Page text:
A biodiversity survey of a campus can be considered to have three elements.
Before you begin make sure that you:
Habitats and campus features
Your first survey will usually be to identify habitats that are important or potentially important for biodiversity and/or recreation. You can also identify areas that may be suitable for habitat creation projects and make notes on management changes that may be necessary.
You may want to consult the JNCC ‘Handbook for Phase 1 Habitat Surveys’. This contains detailed guidance on the national system for mapping habitats according to habitat descriptions. You can adapt this approach according to your needs. For example, creating additional sub-categories of habitats. You can also use the Phase One App which has been developed at Oxford Brookes University.
You should aim to indicate and describe habitats that are present on a large scale map. You can do this in simple terms such as ancient woodland, newly planted woodland, scattered trees, species rich grassland, unmanaged/managed grass, ponds, hedges, bird boxes, bat boxes. Once you have broad habitats and species described, you can add more detail e.g. sub-divide a wood according to management practices.
Once you have identified species that are important in your local area you can undertake targeted surveys to see if they may be present on site. Alongside these, general surveys will allow you to start to build a picture of how ‘species-rich’ your campus is.
There are a range of national surveys organised by conservation groups who provide guidance and resources to help you undertake simple species surveys. The results of these surveys also help species conservation on a national level. Examples include BioBlitz, the RSPB Big Garden Birdwatch and BeeWatch. A detailed list of surveys that you could get involved with is provided in ‘Further Information’.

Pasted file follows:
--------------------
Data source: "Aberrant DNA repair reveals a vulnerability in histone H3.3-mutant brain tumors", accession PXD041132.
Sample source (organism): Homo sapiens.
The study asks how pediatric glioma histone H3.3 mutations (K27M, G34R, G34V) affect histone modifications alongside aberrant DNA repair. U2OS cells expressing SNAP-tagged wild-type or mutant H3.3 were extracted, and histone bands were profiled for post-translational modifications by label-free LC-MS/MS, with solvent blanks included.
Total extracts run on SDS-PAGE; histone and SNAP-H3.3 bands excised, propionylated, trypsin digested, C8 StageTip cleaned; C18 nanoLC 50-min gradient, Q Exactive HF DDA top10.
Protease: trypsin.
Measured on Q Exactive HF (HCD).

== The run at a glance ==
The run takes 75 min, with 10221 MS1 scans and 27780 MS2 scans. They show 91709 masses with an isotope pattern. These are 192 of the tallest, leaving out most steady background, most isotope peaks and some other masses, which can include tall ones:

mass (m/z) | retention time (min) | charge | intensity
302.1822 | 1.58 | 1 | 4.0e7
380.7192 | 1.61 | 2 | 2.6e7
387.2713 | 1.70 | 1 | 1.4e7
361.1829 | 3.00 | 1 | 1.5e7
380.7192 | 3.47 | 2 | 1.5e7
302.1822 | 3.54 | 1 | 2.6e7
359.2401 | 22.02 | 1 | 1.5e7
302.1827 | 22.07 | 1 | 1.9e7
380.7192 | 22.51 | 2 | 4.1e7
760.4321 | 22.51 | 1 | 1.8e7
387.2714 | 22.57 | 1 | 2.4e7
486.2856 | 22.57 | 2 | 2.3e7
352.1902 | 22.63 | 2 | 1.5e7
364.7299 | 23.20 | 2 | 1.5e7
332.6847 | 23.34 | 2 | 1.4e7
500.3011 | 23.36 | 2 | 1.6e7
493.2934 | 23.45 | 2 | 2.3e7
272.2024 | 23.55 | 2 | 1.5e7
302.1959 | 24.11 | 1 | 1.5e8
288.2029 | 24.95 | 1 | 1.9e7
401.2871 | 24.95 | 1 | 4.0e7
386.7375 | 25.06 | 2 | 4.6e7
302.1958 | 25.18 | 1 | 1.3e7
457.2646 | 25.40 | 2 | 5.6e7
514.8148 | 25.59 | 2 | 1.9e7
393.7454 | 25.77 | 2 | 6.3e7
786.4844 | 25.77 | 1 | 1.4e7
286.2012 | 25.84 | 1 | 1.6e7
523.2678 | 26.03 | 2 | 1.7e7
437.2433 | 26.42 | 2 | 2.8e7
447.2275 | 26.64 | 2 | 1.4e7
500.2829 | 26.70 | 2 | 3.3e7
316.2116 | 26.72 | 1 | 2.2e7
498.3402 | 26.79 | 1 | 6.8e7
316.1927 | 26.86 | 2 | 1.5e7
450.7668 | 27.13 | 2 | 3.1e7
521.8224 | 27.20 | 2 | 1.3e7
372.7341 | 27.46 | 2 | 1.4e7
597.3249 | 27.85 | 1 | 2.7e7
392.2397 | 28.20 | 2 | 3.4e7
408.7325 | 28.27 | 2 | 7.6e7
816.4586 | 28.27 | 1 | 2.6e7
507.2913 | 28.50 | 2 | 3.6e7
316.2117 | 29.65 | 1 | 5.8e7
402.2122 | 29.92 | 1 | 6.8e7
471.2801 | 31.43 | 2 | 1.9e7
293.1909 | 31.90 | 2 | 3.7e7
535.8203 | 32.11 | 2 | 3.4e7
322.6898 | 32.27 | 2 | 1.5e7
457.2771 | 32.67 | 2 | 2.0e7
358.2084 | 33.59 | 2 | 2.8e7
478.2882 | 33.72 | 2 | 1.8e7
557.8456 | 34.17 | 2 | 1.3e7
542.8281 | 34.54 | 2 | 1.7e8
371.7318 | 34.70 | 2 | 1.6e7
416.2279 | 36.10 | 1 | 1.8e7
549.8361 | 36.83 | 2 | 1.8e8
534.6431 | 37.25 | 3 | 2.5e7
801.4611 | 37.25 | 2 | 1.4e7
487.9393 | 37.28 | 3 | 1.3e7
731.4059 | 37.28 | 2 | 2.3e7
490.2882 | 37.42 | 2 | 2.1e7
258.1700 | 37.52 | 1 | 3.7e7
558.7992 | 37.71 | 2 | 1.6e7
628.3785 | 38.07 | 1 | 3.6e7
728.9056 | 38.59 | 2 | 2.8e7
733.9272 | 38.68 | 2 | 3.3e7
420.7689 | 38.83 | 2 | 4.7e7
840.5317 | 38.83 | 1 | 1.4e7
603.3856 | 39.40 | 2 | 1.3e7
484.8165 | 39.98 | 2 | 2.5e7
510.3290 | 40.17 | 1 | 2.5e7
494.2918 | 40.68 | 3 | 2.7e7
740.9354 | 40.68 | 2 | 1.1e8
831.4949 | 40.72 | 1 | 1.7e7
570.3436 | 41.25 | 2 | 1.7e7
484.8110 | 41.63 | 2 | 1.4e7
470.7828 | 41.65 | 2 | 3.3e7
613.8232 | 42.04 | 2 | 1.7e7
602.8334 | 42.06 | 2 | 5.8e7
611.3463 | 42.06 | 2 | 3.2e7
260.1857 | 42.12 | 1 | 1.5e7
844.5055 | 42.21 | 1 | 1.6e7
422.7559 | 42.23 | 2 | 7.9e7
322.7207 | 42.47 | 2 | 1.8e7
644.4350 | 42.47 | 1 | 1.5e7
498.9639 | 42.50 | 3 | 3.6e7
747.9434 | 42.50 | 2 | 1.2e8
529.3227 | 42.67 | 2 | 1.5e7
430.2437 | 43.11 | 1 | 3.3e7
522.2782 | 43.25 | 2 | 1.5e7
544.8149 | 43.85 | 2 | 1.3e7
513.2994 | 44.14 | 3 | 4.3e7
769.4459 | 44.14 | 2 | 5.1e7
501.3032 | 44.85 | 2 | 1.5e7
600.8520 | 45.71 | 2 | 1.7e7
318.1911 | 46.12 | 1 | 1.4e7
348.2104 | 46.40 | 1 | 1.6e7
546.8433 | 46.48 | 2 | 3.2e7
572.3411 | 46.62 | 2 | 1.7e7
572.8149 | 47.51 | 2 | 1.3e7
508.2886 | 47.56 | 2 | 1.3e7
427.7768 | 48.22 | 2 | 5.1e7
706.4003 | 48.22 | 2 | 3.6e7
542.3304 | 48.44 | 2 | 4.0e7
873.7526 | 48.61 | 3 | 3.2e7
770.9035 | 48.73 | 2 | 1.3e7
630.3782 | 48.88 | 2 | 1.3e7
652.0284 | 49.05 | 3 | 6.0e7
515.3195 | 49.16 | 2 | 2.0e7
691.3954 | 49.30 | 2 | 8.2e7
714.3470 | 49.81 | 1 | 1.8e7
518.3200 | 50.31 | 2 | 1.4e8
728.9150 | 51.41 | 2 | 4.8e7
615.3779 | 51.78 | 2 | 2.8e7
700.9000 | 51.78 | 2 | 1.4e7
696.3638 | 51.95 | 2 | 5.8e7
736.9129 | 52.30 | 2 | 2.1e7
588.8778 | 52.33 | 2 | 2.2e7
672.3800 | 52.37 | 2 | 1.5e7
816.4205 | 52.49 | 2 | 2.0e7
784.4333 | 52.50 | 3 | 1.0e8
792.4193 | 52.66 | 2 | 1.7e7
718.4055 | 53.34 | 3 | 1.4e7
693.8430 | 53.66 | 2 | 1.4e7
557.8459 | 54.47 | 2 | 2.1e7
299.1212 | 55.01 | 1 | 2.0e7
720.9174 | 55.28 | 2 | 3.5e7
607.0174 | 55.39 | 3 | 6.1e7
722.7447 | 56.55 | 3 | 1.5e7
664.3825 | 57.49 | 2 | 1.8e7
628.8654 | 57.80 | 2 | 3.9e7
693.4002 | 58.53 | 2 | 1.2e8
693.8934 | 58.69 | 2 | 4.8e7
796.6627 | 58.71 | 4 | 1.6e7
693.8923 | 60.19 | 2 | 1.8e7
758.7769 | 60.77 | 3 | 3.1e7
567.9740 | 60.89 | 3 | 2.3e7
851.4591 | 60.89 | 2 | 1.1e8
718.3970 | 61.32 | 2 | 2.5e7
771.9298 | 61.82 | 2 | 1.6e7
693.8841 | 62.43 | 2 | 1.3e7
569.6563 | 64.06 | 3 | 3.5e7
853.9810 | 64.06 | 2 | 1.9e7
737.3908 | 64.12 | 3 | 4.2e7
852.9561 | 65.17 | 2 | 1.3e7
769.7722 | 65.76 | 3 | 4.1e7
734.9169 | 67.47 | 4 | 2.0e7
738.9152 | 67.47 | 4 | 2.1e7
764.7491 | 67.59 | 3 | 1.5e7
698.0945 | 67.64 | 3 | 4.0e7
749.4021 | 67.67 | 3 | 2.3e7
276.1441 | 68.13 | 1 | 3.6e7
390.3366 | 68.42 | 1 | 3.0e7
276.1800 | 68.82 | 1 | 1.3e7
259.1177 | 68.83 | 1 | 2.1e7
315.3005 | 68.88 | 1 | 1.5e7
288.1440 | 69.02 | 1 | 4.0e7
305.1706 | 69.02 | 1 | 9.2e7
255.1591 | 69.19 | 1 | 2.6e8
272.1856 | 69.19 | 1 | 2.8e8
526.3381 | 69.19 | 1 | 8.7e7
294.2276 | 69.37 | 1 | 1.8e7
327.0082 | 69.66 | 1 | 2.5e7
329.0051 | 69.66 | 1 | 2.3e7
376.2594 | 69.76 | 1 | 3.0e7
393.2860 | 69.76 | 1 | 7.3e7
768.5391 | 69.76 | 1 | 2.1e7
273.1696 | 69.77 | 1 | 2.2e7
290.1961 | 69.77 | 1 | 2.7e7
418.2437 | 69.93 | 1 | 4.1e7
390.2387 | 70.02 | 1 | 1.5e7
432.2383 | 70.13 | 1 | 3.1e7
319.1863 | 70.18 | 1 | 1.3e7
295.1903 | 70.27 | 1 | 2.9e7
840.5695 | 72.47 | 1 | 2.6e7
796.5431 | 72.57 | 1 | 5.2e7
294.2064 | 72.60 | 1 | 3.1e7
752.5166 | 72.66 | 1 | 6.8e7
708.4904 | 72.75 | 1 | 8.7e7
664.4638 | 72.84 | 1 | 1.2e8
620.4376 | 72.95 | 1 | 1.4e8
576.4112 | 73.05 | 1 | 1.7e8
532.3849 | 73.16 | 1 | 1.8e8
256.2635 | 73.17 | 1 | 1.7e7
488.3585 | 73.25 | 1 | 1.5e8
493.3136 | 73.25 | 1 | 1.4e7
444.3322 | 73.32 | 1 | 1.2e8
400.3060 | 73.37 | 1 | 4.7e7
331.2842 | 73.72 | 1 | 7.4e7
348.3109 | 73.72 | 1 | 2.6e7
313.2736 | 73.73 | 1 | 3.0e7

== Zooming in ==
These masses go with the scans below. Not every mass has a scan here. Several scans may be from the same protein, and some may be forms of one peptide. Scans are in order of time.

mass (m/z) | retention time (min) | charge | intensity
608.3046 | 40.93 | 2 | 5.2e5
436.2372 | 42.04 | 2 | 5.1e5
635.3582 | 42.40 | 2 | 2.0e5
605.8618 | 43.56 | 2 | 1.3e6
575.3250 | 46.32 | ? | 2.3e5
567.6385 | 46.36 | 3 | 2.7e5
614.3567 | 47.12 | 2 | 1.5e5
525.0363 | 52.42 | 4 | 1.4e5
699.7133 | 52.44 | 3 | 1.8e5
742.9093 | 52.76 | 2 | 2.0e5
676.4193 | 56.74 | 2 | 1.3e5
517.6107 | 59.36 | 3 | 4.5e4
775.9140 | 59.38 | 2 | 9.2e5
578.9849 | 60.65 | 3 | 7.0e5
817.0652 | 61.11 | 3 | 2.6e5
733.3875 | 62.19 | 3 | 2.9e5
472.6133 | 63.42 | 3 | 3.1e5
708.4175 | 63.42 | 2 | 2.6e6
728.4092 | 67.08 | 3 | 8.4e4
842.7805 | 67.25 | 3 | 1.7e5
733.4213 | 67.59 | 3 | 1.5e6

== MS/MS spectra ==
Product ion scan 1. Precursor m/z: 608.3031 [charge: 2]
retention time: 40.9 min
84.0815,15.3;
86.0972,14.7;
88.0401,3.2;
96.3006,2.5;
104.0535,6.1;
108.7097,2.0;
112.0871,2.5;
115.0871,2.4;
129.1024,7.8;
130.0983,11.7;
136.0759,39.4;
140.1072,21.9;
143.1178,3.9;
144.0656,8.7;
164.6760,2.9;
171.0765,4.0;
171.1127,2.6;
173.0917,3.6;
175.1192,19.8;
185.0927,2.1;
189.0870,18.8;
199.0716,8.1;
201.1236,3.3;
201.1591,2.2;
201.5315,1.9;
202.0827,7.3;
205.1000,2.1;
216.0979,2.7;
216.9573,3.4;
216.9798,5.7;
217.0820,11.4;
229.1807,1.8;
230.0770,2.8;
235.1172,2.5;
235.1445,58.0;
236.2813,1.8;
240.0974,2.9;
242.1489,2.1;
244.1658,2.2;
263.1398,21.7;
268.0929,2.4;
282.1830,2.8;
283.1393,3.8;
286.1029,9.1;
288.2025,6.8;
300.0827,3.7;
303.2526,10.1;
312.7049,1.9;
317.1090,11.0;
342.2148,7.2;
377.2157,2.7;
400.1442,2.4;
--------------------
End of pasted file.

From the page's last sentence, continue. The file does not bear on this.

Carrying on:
Detailed species surveys are likely to require the help of in-house or local experts. Find the experts in your institution and make contact with local groups who will often help with surveys of species such as birds, bats, moths and plants.
Monitoring and repeat surveys
Monitoring is needed to examine progress, report on the results of your management and for you to see what changes are happening to biodiversity on your campus. You need to:
The records you make are valuable. Ideally you will have a form of recording your results electronically when you are on site to save time and avoid any paper copies getting lost. Also remember to take pictures.
Electronic tools such as iRecord make it easier to record species surveys and allow records to be shared, checked by experts and for records to be used for wider local and national conservation. There are also a wide range of apps for Android and iPhone that allow you to make onsite electronic records such as the Phase One App. These are available on the app market.